One thing that living at home entails is helping my brother with his homework and since he’s not the most academically minded means I have to do a lot of the work. So while he has been reading Hamlet and writing papers on it I have been rereading it. During this I remembered how much I loved this play and also how much I loved Rosencrantz and Guildenstern are Dead. Now for those who don’t know Rosencrantz and Guildenstern are two characters that are in Hamlet and subsequently die (go figure). This book then chronicles there “death” and the bizarre things that they run into during this journey.
This then has influenced my next blog post which is actually an essay I wrote back when I was a senior in high school in AP Literature. Now one might this study of a piece of literature isn’t exactly an anthropological topic but I think it is important to talk about since we can look at anything from the anthropological perspective. More than anything this book does a great job at addressing the issue of death and defining exactly what it, which is a very touchy subject among many people. Different cultures have their ideas of what death actually is and this book brings up explanations both plausible and symbolic.
In the book Rosencrantz and Guildenstern are Dead one of life’s biggest questions is raised: What is death? This question is evident through the whole book as Ros and Guil hover in their plane of existence, contemplating death. These two characters search for some concrete answer to this ambiguous question.
The concrete answer is never reached; there is disparity between Ros and Guil as to what death truly is. In Act III when the two of them are on a boat traveling to England, Guil comments on the boat symbolizing freedom: “One is free on a boat. For a time” (101). This statement is somewhat paradoxical since when they are on the boat they are confined in a small space. Contrasting Guil’s thought of the boat symbolizing freedom; Ros interprets the boat to symbolize death: “Do you think that death could possibly be a boat?” (108). This interpretation stems from Ros having to attribute everything to something concrete in order to be able to grasp it, to understand it.
This could be a possible answer to the question. If the boat symbolizes both death and freedom, then could death possibly be freedom? Is death freedom from the trials and tribulations of life and therefore nothing to fear? Guil seems to think so as he states in his long tirade, “Certainly it is a release from the burden of life, and, for the godly, a haven, and a reward” (110). The reader might think this is Guil’s character finally having an epiphany of sorts, on the subject of death. This play is however, Theatre of the Absurd and Guil merely dismisses it, forgetting about it forever.
One thing that the two can agree on is that death cannot be staged: “I’m talking about death… you cannot act it. You die a thousand casual deaths – with none of that intensity which squeezes out life… because even as you die you know that you will get up after death – there is no applause – there is only silence and some second-hand clothes, and that’s – death –“ (123). Death in a play isn’t real; death is such a hard concept to grasp that to portray it on a stage is impossible. Guil basically is saying that death on stage can’t be believed because the actor gets up after the curtain closes. The concept of death is eternal; one doesn’t wake up from it. From this deduction Guil inadvertently comes up with an answer; death is indescribable. The answer he comes up with is that death is well, death.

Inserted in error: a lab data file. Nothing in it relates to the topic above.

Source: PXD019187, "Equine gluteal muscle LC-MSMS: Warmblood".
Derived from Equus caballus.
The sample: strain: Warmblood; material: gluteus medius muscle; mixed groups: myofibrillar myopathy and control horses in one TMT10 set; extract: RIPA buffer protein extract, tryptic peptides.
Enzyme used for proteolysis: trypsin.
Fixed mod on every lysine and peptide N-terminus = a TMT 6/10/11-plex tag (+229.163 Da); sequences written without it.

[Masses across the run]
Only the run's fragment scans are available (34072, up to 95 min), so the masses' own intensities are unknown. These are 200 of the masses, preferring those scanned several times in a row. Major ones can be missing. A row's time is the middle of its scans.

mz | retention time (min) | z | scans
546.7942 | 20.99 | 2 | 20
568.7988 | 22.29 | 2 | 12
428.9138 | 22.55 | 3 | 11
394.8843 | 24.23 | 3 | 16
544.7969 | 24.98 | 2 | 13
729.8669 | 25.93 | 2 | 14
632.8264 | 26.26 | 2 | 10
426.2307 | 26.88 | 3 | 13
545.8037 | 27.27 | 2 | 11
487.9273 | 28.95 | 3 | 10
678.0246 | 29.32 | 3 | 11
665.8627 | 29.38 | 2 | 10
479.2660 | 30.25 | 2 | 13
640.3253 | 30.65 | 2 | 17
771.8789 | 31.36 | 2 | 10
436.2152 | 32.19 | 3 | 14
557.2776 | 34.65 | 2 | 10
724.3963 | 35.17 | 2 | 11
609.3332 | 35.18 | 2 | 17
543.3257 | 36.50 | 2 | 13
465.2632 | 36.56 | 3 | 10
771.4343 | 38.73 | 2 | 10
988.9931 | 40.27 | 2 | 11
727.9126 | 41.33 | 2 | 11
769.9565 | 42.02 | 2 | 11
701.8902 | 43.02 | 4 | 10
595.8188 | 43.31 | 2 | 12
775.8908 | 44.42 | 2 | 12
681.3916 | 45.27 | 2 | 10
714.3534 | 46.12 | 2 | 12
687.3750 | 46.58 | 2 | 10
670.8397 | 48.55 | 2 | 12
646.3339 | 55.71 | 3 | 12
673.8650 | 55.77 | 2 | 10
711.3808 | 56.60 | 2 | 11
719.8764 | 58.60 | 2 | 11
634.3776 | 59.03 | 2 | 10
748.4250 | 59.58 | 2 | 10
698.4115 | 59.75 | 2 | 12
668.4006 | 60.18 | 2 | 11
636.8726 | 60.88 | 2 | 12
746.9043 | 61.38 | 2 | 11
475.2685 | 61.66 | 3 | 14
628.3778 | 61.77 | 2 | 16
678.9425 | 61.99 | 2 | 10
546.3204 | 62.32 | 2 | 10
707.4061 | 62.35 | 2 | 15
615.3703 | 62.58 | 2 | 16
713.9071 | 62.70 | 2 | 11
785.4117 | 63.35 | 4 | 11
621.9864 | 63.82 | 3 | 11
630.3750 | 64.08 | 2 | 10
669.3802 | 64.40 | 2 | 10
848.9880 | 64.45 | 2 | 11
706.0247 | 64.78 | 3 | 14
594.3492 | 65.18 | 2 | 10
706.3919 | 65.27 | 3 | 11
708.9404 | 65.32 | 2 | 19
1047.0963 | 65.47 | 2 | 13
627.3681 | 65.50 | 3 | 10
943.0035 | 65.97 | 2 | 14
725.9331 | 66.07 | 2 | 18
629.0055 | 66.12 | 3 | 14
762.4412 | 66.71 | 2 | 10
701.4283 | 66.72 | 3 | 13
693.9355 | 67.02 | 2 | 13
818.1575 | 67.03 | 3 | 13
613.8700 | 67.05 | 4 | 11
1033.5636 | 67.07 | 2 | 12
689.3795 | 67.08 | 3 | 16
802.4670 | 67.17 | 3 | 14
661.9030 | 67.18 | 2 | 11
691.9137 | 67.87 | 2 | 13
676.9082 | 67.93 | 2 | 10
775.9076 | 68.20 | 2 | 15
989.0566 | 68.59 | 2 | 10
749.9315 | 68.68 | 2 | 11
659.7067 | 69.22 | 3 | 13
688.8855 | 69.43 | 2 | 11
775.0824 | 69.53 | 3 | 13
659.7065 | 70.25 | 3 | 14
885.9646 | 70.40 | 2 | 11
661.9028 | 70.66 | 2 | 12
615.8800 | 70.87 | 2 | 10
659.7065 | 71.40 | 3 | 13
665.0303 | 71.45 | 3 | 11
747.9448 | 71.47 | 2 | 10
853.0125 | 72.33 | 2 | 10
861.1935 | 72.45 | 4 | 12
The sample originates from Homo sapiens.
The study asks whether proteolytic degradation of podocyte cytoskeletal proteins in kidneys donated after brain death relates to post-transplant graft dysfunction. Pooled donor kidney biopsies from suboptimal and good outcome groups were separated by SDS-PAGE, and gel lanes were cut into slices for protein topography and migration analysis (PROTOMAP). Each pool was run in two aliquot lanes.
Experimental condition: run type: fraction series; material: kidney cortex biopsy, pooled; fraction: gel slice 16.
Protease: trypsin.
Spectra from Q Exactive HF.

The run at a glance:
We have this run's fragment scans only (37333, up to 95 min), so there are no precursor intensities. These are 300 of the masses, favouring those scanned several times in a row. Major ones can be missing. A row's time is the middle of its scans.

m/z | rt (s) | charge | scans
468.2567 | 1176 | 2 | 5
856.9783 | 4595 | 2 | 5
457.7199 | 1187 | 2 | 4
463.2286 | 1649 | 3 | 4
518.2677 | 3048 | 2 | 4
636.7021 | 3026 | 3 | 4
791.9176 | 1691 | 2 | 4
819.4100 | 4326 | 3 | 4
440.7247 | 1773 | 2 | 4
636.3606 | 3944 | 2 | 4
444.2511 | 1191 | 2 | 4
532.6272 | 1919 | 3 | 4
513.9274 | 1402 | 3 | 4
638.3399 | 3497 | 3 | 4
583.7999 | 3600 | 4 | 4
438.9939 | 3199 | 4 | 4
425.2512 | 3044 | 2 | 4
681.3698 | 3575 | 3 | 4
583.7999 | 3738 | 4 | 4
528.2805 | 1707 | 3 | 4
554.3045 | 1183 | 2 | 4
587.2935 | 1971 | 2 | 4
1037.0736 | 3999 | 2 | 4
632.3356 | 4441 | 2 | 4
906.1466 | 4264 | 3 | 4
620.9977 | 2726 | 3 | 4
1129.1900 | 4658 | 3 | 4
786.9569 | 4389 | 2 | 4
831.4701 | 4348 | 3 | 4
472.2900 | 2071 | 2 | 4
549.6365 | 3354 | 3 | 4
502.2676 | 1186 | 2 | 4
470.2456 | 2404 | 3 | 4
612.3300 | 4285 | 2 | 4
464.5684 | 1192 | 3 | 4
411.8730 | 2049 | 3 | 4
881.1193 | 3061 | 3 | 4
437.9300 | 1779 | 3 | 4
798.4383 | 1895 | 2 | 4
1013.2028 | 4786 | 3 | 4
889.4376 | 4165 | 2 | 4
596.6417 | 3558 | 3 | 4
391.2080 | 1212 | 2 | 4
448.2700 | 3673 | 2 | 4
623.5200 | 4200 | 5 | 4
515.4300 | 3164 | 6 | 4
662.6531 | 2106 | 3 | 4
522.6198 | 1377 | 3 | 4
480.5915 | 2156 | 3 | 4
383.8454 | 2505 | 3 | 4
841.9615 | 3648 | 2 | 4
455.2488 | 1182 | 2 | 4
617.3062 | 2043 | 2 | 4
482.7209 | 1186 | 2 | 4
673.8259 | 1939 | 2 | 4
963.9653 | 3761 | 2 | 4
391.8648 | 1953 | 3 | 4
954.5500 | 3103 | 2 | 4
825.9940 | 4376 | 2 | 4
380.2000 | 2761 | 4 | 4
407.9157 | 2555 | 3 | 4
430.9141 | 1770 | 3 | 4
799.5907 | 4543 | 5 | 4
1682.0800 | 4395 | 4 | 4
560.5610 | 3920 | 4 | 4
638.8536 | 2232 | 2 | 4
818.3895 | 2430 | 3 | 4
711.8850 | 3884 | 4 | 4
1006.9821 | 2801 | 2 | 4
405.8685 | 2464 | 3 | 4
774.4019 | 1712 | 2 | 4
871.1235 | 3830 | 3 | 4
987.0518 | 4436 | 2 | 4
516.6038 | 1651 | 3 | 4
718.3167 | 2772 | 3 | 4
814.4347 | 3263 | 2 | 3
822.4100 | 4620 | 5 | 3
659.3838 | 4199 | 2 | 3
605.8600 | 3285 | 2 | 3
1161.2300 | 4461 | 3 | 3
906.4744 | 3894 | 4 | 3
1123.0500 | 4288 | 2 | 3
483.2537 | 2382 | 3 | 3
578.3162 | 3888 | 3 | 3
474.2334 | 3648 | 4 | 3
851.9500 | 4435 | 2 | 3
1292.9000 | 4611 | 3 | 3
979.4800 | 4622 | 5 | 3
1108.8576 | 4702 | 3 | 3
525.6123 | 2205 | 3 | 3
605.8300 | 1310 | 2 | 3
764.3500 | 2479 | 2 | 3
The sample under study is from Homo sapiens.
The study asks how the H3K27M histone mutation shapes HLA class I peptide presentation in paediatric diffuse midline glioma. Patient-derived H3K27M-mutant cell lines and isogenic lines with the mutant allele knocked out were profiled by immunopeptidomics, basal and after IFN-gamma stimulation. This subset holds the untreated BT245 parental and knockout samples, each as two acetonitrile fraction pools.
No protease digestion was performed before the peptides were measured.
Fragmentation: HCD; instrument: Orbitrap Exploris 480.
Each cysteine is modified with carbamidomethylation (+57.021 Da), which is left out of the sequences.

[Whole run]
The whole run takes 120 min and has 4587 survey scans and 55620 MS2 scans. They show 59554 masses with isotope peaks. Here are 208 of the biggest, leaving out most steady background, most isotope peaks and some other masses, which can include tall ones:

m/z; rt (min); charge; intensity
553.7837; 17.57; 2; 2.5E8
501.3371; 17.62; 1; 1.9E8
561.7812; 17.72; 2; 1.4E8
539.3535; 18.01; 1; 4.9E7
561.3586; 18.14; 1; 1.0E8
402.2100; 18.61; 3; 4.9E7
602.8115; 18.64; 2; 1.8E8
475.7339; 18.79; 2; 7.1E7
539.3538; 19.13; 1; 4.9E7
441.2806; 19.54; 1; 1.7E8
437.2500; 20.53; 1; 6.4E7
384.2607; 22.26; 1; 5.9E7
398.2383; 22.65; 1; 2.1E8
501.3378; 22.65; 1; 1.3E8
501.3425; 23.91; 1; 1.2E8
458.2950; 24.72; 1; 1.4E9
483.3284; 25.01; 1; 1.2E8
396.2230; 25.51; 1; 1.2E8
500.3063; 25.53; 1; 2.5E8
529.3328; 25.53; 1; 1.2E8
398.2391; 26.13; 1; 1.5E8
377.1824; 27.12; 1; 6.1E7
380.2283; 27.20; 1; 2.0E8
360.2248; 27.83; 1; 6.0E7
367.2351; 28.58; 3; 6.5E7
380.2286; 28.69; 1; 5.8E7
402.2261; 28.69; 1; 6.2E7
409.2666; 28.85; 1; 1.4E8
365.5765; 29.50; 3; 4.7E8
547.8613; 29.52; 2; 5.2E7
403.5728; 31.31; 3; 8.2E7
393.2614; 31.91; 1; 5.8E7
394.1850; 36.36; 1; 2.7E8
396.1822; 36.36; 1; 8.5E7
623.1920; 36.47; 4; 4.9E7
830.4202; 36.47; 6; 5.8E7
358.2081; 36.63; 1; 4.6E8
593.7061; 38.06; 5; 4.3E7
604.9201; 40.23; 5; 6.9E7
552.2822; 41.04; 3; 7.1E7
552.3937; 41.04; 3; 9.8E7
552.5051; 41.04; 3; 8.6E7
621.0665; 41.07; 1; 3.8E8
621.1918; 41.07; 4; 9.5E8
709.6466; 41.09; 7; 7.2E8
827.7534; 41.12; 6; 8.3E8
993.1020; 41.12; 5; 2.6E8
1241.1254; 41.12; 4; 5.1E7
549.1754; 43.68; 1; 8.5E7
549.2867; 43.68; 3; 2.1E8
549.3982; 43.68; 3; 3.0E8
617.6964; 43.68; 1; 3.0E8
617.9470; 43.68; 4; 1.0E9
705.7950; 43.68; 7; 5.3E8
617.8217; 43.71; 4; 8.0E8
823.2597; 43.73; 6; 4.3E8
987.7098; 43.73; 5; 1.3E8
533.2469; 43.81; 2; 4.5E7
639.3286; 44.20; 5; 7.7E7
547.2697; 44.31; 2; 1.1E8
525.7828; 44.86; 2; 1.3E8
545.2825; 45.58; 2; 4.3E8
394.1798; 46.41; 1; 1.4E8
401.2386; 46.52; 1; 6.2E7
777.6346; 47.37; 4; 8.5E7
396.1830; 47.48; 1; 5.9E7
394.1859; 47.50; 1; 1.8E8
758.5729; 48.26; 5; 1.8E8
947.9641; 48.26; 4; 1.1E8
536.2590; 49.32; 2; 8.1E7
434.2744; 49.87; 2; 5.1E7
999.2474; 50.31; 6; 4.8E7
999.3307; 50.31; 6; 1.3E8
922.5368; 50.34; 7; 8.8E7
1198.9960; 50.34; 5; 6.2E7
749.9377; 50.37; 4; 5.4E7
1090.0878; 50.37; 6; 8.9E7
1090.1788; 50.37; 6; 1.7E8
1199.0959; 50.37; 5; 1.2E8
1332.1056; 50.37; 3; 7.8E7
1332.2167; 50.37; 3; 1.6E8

What Guil fails to realize is that earlier in the book, he came to this same realization, “Death’s death isn’t it?” (89). Once again since this is Theatre of the Absurd he does not remember this statement. This simple answer comes up again at the end of the play, while the two of them are dying. Ros tries, as he does throughout the play, to tie death to something tangible: “So there’s an end to that – it’s commonplace: light goes with life, and in the winter of your years the dark comes early” (124). So in Ros’ mind dark symbolizes death, though Guil quickly retorts, before they both fade, “Not for us… no not like that… death is not anything… death is not… It’s the absence of presence… it makes no sound…” (124).
At the end of the play we only get one answer to the question and it is far from concrete. Instead they come up with an extremely redundant answer: death is death. It is nothing more, nothing less. This answer seems to go along with the book well despite itself. The answer ties into the theme of inconsistency in the book. Ros and Guil try so hard to find the concrete answer. Ros searches for a symbol to embody death while Guil looks for the answer on a more philosophical level which parallels how many cultures and religions feel on the subject. All the answers that they come up with along the way are forgotten. Nothing in this play can be remembered; epiphanies go unnoticed and Ros and Guil die without a true grasp of what is going to happen to them now that they are dying reminiscent of many people’s journey into death.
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